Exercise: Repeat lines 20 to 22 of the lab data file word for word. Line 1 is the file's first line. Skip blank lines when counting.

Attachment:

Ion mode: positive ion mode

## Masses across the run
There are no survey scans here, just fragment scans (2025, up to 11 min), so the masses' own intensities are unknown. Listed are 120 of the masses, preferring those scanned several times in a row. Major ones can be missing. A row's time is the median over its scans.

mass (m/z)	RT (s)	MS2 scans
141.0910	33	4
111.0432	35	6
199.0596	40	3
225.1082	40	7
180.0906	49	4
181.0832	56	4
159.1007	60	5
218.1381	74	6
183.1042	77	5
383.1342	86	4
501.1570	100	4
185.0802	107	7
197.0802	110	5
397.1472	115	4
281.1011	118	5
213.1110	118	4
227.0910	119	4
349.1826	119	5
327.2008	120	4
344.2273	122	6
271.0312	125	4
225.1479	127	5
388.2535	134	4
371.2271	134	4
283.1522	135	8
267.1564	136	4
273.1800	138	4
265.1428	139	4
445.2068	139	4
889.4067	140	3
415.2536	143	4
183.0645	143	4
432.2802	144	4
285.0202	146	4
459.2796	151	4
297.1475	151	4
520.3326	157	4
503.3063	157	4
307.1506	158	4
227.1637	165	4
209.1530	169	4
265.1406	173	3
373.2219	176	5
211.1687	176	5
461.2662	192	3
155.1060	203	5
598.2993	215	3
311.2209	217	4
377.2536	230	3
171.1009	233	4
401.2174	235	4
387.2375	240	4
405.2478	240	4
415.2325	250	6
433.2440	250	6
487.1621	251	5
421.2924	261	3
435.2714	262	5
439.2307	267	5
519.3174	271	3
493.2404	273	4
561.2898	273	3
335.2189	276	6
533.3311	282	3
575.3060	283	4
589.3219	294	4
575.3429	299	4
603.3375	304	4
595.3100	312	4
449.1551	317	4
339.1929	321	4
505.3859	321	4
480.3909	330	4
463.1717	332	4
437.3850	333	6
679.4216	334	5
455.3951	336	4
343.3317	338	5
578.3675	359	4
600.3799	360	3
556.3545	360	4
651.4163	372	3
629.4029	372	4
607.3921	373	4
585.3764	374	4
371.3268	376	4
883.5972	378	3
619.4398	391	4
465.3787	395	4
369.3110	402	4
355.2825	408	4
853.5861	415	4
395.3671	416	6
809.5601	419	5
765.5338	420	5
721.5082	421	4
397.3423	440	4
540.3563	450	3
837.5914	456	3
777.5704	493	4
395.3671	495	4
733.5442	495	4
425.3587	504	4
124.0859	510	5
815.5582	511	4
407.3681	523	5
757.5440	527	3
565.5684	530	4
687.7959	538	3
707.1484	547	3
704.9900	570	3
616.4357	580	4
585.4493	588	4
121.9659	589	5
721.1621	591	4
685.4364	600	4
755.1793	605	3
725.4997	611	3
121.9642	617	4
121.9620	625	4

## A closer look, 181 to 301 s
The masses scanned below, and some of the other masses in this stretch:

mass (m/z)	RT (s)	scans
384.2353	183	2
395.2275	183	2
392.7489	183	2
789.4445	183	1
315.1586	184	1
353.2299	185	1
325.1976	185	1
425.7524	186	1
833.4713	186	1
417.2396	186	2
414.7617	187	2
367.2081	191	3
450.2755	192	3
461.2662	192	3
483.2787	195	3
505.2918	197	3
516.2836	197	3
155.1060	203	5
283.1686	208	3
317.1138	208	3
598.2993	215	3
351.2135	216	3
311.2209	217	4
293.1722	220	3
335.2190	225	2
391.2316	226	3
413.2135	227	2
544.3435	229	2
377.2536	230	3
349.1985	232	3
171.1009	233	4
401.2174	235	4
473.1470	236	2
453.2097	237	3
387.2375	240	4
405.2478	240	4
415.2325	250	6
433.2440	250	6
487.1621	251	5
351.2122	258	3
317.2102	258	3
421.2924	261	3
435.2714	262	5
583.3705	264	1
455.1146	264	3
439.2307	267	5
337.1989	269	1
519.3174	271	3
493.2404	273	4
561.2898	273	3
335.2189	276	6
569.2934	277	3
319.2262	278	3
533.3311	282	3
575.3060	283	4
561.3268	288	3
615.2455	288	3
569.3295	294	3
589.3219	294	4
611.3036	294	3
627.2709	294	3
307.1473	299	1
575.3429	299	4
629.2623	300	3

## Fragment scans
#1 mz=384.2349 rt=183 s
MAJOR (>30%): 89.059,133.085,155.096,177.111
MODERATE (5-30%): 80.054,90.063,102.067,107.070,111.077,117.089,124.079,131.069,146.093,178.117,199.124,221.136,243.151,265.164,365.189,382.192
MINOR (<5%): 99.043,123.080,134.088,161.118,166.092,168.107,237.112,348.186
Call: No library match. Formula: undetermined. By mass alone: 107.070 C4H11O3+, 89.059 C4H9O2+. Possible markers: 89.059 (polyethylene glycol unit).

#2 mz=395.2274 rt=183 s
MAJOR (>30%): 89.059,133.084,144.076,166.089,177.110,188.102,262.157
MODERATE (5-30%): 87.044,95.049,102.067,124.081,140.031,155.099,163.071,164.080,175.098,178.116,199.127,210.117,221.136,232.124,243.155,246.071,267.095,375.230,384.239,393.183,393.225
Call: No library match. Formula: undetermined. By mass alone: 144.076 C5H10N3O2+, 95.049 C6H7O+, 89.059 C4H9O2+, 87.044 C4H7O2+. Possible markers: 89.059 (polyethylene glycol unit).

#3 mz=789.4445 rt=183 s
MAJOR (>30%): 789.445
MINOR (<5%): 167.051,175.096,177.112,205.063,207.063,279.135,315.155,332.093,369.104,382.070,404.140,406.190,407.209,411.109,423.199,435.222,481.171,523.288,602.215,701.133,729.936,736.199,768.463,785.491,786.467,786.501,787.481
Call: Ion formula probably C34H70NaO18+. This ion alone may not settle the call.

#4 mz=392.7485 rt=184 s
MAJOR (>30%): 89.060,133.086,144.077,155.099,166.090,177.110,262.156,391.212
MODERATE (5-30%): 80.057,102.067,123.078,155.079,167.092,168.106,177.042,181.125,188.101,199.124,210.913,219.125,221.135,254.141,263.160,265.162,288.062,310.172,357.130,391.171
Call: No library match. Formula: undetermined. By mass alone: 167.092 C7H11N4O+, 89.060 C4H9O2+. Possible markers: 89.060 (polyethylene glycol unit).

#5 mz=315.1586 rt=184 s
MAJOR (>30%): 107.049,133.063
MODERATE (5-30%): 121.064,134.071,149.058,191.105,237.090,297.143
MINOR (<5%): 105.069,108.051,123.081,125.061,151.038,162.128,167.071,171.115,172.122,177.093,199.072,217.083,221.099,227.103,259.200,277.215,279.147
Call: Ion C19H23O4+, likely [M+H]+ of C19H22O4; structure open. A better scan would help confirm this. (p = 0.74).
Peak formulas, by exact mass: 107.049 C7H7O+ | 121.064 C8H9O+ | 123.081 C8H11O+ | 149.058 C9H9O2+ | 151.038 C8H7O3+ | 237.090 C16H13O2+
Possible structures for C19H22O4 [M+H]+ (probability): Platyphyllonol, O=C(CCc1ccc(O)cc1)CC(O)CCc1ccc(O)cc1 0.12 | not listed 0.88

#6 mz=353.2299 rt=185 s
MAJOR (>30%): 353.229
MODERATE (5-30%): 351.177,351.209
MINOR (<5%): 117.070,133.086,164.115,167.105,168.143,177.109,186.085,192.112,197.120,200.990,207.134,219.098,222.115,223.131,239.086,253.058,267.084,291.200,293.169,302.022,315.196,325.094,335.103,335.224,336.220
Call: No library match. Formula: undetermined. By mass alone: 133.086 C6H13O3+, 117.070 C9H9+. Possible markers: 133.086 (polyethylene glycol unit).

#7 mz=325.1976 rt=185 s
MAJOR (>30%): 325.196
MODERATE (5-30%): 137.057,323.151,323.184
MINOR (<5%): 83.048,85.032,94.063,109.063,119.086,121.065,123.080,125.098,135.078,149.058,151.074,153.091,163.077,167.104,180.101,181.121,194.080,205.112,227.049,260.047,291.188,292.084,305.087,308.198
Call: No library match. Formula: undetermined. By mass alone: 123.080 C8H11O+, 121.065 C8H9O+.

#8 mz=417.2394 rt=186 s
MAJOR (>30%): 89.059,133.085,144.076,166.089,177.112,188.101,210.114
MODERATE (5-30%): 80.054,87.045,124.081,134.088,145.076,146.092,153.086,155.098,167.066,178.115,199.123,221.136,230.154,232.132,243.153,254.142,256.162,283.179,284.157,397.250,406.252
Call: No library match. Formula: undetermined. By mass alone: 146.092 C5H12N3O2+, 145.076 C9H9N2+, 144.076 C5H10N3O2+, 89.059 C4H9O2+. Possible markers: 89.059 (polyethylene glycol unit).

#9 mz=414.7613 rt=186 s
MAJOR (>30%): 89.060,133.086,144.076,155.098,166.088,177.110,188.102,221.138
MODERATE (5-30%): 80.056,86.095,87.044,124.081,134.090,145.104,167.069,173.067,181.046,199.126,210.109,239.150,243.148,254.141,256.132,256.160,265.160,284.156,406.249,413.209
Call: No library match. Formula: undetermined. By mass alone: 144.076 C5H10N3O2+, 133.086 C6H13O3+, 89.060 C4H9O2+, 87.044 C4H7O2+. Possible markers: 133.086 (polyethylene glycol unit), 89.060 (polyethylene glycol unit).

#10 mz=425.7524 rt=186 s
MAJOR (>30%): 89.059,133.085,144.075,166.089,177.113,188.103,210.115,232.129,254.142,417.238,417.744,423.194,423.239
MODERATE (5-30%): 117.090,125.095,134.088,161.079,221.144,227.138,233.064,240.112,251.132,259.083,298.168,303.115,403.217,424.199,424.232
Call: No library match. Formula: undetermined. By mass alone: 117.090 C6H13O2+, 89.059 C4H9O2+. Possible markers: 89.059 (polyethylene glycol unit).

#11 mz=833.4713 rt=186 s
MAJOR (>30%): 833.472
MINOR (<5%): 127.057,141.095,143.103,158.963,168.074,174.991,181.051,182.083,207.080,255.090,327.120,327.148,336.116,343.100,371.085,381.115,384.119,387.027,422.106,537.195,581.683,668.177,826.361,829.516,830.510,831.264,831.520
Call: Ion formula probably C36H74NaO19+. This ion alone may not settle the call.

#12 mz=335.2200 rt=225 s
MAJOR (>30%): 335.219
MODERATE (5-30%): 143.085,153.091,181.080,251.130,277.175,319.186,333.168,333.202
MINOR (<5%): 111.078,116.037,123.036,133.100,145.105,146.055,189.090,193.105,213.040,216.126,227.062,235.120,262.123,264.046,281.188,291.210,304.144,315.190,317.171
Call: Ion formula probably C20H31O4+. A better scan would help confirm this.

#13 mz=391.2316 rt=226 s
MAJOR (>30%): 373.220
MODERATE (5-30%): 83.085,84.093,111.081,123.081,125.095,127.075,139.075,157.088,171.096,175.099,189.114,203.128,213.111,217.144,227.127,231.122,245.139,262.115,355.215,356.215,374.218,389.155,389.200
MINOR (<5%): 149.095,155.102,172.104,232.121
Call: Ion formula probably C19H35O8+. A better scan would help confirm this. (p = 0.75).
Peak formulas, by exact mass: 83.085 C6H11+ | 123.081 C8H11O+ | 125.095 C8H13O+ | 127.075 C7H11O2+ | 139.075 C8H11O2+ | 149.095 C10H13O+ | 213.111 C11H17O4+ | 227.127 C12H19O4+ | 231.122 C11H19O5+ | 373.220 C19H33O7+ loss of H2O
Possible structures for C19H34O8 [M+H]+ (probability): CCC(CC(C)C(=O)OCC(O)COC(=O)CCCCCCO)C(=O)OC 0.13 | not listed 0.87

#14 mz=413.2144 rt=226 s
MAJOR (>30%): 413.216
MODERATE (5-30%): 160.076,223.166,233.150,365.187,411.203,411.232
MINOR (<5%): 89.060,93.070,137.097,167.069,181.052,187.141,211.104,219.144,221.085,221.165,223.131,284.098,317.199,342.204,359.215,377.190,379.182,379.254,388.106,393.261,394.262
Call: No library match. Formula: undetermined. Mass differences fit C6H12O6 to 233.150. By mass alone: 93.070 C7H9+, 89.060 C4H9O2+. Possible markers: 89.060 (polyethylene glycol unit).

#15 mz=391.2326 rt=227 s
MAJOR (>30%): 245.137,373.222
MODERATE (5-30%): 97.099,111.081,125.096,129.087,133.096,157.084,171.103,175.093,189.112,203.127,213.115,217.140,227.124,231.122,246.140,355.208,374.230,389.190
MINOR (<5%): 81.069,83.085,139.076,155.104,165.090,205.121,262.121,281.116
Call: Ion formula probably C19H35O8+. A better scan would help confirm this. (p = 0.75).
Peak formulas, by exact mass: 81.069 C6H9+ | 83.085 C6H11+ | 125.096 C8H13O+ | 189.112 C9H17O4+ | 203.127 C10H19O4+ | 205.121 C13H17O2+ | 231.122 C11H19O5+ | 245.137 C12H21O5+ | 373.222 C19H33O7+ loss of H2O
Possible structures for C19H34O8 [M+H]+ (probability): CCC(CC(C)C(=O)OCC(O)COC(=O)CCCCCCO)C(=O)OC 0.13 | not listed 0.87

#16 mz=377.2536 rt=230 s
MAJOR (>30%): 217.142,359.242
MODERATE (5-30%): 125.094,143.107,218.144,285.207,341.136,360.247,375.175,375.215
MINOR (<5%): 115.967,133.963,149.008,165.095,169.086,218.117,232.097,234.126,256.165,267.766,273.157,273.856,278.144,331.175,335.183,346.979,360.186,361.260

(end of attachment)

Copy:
213.1110	118	4
227.0910	119	4
349.1826	119	5